Wood

The warm tones of a wood worktop are beautiful in a kitchen, but it will need a bit of care and regular attention to keep its good looks.

Earn your stripes: create something beautiful, like AFOBI.com

Earn your stripes: create something beautiful, like AFOBI.com

Wood and water are not the best neighbours, and a sink area will need to be kept free of splashes and pooling, so unless you have a very rigorous and tidy approach to your washing up, it would be probably better to consider another more watertight surface for this part of the kitchen, if you can. Some wooden worktops do have ridges carved out for draining, and some seem to survive the daily onslaught, but these are the ones which are kept in a ‘dry’ state, and are oiled regularly (every six months) to maintain water resistance. In addition pans left to dry can transfer a black mark onto the wood which can be sanded out but may prove to be a hassle over the long term.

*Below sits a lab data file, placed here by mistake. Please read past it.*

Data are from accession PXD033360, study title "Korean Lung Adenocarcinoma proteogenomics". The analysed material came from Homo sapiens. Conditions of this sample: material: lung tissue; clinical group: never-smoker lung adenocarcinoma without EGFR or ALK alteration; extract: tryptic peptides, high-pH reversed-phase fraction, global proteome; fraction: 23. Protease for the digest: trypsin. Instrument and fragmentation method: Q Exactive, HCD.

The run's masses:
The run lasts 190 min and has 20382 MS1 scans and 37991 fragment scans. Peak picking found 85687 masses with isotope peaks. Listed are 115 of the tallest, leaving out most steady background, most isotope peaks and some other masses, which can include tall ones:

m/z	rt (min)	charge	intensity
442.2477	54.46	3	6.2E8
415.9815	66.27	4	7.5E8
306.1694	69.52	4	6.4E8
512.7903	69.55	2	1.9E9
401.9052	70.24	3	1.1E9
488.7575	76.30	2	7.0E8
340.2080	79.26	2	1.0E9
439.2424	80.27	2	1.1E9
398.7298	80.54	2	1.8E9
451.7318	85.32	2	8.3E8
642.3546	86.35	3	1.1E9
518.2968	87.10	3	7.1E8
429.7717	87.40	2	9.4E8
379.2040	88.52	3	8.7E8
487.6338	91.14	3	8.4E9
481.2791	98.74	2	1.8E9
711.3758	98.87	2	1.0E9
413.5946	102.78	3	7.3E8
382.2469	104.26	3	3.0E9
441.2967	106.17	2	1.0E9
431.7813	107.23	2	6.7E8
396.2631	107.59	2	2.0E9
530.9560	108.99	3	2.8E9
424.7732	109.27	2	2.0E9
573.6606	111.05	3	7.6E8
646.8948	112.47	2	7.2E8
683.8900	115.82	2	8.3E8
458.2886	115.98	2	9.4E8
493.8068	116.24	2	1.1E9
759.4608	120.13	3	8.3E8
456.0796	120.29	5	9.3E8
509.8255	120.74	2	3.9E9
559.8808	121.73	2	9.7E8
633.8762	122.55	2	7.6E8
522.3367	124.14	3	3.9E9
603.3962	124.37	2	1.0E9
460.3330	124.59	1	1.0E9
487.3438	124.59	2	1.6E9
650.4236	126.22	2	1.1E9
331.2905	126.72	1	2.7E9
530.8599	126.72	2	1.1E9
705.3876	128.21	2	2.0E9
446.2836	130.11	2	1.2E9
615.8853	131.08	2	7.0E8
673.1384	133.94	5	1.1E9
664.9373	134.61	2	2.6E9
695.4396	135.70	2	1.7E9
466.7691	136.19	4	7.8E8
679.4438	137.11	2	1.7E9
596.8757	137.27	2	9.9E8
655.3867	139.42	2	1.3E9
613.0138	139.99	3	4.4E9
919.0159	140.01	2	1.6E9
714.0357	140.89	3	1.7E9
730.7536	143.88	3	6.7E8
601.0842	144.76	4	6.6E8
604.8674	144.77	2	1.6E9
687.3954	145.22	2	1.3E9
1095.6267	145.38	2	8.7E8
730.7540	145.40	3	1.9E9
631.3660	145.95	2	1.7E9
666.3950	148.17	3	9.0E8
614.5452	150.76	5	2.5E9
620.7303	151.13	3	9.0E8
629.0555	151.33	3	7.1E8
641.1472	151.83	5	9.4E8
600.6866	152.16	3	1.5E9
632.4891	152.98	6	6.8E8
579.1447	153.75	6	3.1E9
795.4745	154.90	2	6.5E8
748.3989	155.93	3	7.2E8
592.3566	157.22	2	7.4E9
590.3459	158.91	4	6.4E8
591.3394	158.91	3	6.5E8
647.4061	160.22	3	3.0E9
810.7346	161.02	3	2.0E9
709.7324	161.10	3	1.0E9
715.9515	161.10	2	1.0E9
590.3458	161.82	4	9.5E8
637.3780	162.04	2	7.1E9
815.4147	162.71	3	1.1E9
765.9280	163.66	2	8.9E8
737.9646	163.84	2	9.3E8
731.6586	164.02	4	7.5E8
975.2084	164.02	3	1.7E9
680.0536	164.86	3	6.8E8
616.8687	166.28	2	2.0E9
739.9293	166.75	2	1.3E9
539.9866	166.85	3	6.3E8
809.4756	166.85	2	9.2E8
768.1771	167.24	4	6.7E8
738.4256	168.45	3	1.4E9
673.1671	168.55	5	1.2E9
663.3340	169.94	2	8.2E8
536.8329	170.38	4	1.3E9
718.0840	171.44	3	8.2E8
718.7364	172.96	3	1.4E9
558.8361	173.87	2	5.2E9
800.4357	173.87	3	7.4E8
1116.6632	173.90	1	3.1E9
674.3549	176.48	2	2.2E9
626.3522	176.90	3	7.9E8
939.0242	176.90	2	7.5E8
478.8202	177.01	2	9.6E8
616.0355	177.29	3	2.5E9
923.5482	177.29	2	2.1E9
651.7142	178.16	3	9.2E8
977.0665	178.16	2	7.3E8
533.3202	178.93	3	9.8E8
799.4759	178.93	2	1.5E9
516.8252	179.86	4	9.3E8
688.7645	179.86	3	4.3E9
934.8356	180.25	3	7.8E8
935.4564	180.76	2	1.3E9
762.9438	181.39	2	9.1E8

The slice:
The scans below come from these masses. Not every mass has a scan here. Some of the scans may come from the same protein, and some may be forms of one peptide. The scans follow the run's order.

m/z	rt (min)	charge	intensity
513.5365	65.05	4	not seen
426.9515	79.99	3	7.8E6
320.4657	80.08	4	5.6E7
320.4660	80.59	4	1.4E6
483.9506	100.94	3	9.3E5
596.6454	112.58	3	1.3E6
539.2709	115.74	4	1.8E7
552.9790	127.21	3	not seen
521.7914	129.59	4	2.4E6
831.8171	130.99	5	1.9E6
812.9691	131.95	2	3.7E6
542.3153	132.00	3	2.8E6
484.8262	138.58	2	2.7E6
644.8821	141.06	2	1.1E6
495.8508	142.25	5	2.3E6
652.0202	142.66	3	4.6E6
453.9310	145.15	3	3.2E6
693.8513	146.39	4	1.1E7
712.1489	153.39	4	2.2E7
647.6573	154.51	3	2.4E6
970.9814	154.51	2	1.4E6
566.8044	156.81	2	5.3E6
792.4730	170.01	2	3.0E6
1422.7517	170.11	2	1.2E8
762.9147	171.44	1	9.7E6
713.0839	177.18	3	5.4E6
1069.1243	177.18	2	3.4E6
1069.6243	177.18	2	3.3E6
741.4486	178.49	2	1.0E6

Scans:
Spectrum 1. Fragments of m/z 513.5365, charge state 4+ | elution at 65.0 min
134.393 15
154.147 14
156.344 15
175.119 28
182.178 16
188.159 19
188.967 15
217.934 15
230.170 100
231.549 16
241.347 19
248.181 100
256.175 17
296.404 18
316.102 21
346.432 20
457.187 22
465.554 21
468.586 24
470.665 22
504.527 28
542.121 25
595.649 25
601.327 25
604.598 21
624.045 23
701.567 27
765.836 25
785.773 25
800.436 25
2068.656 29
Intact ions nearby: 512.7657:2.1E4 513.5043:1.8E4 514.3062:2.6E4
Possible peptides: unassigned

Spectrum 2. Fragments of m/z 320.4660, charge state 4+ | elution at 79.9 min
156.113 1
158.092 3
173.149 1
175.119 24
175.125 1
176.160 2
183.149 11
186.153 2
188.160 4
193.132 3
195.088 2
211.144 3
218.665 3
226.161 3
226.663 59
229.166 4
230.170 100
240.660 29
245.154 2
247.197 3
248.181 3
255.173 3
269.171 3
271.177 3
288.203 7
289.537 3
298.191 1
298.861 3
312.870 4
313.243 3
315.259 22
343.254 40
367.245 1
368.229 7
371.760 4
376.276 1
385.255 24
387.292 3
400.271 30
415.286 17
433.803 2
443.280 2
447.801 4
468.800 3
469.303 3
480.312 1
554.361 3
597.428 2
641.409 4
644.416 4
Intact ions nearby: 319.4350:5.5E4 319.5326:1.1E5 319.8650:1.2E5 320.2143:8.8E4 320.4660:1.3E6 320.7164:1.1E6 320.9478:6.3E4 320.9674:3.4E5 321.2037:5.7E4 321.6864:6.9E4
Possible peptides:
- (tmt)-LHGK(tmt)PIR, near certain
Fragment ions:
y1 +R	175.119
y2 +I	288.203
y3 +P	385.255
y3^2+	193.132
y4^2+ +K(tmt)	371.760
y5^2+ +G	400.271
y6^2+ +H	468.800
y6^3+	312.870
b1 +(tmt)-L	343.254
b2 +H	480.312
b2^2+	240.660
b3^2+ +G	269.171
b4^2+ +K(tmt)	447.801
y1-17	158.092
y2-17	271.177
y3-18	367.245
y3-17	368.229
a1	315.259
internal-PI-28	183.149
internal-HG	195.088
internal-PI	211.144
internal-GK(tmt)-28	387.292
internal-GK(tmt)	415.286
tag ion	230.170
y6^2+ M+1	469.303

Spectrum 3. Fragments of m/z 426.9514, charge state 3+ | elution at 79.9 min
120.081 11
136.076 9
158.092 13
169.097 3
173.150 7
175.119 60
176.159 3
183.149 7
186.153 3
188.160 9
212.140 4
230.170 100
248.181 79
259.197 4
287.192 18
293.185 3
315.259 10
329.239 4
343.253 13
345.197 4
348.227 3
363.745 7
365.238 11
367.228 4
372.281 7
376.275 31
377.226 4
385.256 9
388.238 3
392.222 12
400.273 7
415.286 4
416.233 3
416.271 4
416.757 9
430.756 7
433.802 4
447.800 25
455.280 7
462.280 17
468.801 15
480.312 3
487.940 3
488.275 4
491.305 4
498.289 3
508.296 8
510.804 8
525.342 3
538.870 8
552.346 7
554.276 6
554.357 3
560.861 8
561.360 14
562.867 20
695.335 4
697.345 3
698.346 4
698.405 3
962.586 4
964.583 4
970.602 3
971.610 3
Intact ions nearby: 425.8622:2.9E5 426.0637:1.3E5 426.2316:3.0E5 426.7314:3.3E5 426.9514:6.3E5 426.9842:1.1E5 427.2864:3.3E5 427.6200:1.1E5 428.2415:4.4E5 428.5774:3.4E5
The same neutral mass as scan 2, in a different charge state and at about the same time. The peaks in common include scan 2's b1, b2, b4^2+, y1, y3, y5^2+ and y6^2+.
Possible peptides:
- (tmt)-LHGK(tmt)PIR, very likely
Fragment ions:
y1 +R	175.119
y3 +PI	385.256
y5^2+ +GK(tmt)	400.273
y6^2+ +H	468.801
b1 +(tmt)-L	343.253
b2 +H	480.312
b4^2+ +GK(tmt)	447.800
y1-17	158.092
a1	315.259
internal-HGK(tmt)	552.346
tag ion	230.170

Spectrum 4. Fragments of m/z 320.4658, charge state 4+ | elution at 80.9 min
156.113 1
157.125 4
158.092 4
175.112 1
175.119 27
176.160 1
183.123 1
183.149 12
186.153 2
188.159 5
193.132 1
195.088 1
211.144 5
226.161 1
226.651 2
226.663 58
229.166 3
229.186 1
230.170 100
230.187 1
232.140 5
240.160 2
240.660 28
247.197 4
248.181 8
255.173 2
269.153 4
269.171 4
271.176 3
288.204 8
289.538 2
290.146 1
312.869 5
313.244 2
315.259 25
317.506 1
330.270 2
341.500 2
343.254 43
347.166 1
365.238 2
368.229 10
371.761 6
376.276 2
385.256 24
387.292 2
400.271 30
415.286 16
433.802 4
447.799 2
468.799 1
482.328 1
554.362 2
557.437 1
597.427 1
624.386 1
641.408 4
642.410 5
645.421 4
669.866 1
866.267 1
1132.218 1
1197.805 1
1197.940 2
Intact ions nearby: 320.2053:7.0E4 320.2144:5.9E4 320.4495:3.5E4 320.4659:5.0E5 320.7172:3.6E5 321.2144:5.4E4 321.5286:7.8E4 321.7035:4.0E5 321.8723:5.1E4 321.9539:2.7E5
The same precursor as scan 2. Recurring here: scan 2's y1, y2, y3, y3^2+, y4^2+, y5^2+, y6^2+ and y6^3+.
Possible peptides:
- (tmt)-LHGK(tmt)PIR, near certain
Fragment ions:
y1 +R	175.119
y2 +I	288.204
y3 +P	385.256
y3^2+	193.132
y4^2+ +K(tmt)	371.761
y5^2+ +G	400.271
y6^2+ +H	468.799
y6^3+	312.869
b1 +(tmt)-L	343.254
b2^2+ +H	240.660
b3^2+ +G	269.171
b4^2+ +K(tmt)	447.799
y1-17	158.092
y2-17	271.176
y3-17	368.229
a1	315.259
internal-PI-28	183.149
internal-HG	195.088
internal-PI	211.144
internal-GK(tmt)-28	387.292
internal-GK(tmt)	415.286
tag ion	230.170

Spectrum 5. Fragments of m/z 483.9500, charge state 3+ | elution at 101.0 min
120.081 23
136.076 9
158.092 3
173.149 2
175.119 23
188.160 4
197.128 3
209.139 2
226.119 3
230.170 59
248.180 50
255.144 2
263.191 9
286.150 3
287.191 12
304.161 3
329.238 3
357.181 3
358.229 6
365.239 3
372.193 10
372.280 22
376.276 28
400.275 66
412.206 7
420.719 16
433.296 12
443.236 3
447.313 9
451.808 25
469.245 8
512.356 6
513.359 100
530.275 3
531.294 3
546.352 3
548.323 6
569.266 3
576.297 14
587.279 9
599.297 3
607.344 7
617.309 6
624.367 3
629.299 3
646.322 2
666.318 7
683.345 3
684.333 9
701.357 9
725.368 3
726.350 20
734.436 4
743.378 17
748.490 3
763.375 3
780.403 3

Bamboo is always a neat option/ photo from Bamboo Lamp Photo

Bamboo is always a neat option/ photo from Bamboo Lamp Photo

Reliable woods seem to be oak and iroko, and possibly walnut, and all consensus seems to be that you should invest in good quality timber, be prepared to undertake a little maintenance work now and then, and make sure your fitter comes well-recommended. You can create a beautiful wrap-around effect by installing your worktop wood up the sides of an island unit or even around a tall cabinet block.

Iroko wraparound counter top from Design Interior Solutions

Iroko wraparound counter top from Design Interior Solutions

The cheaper option?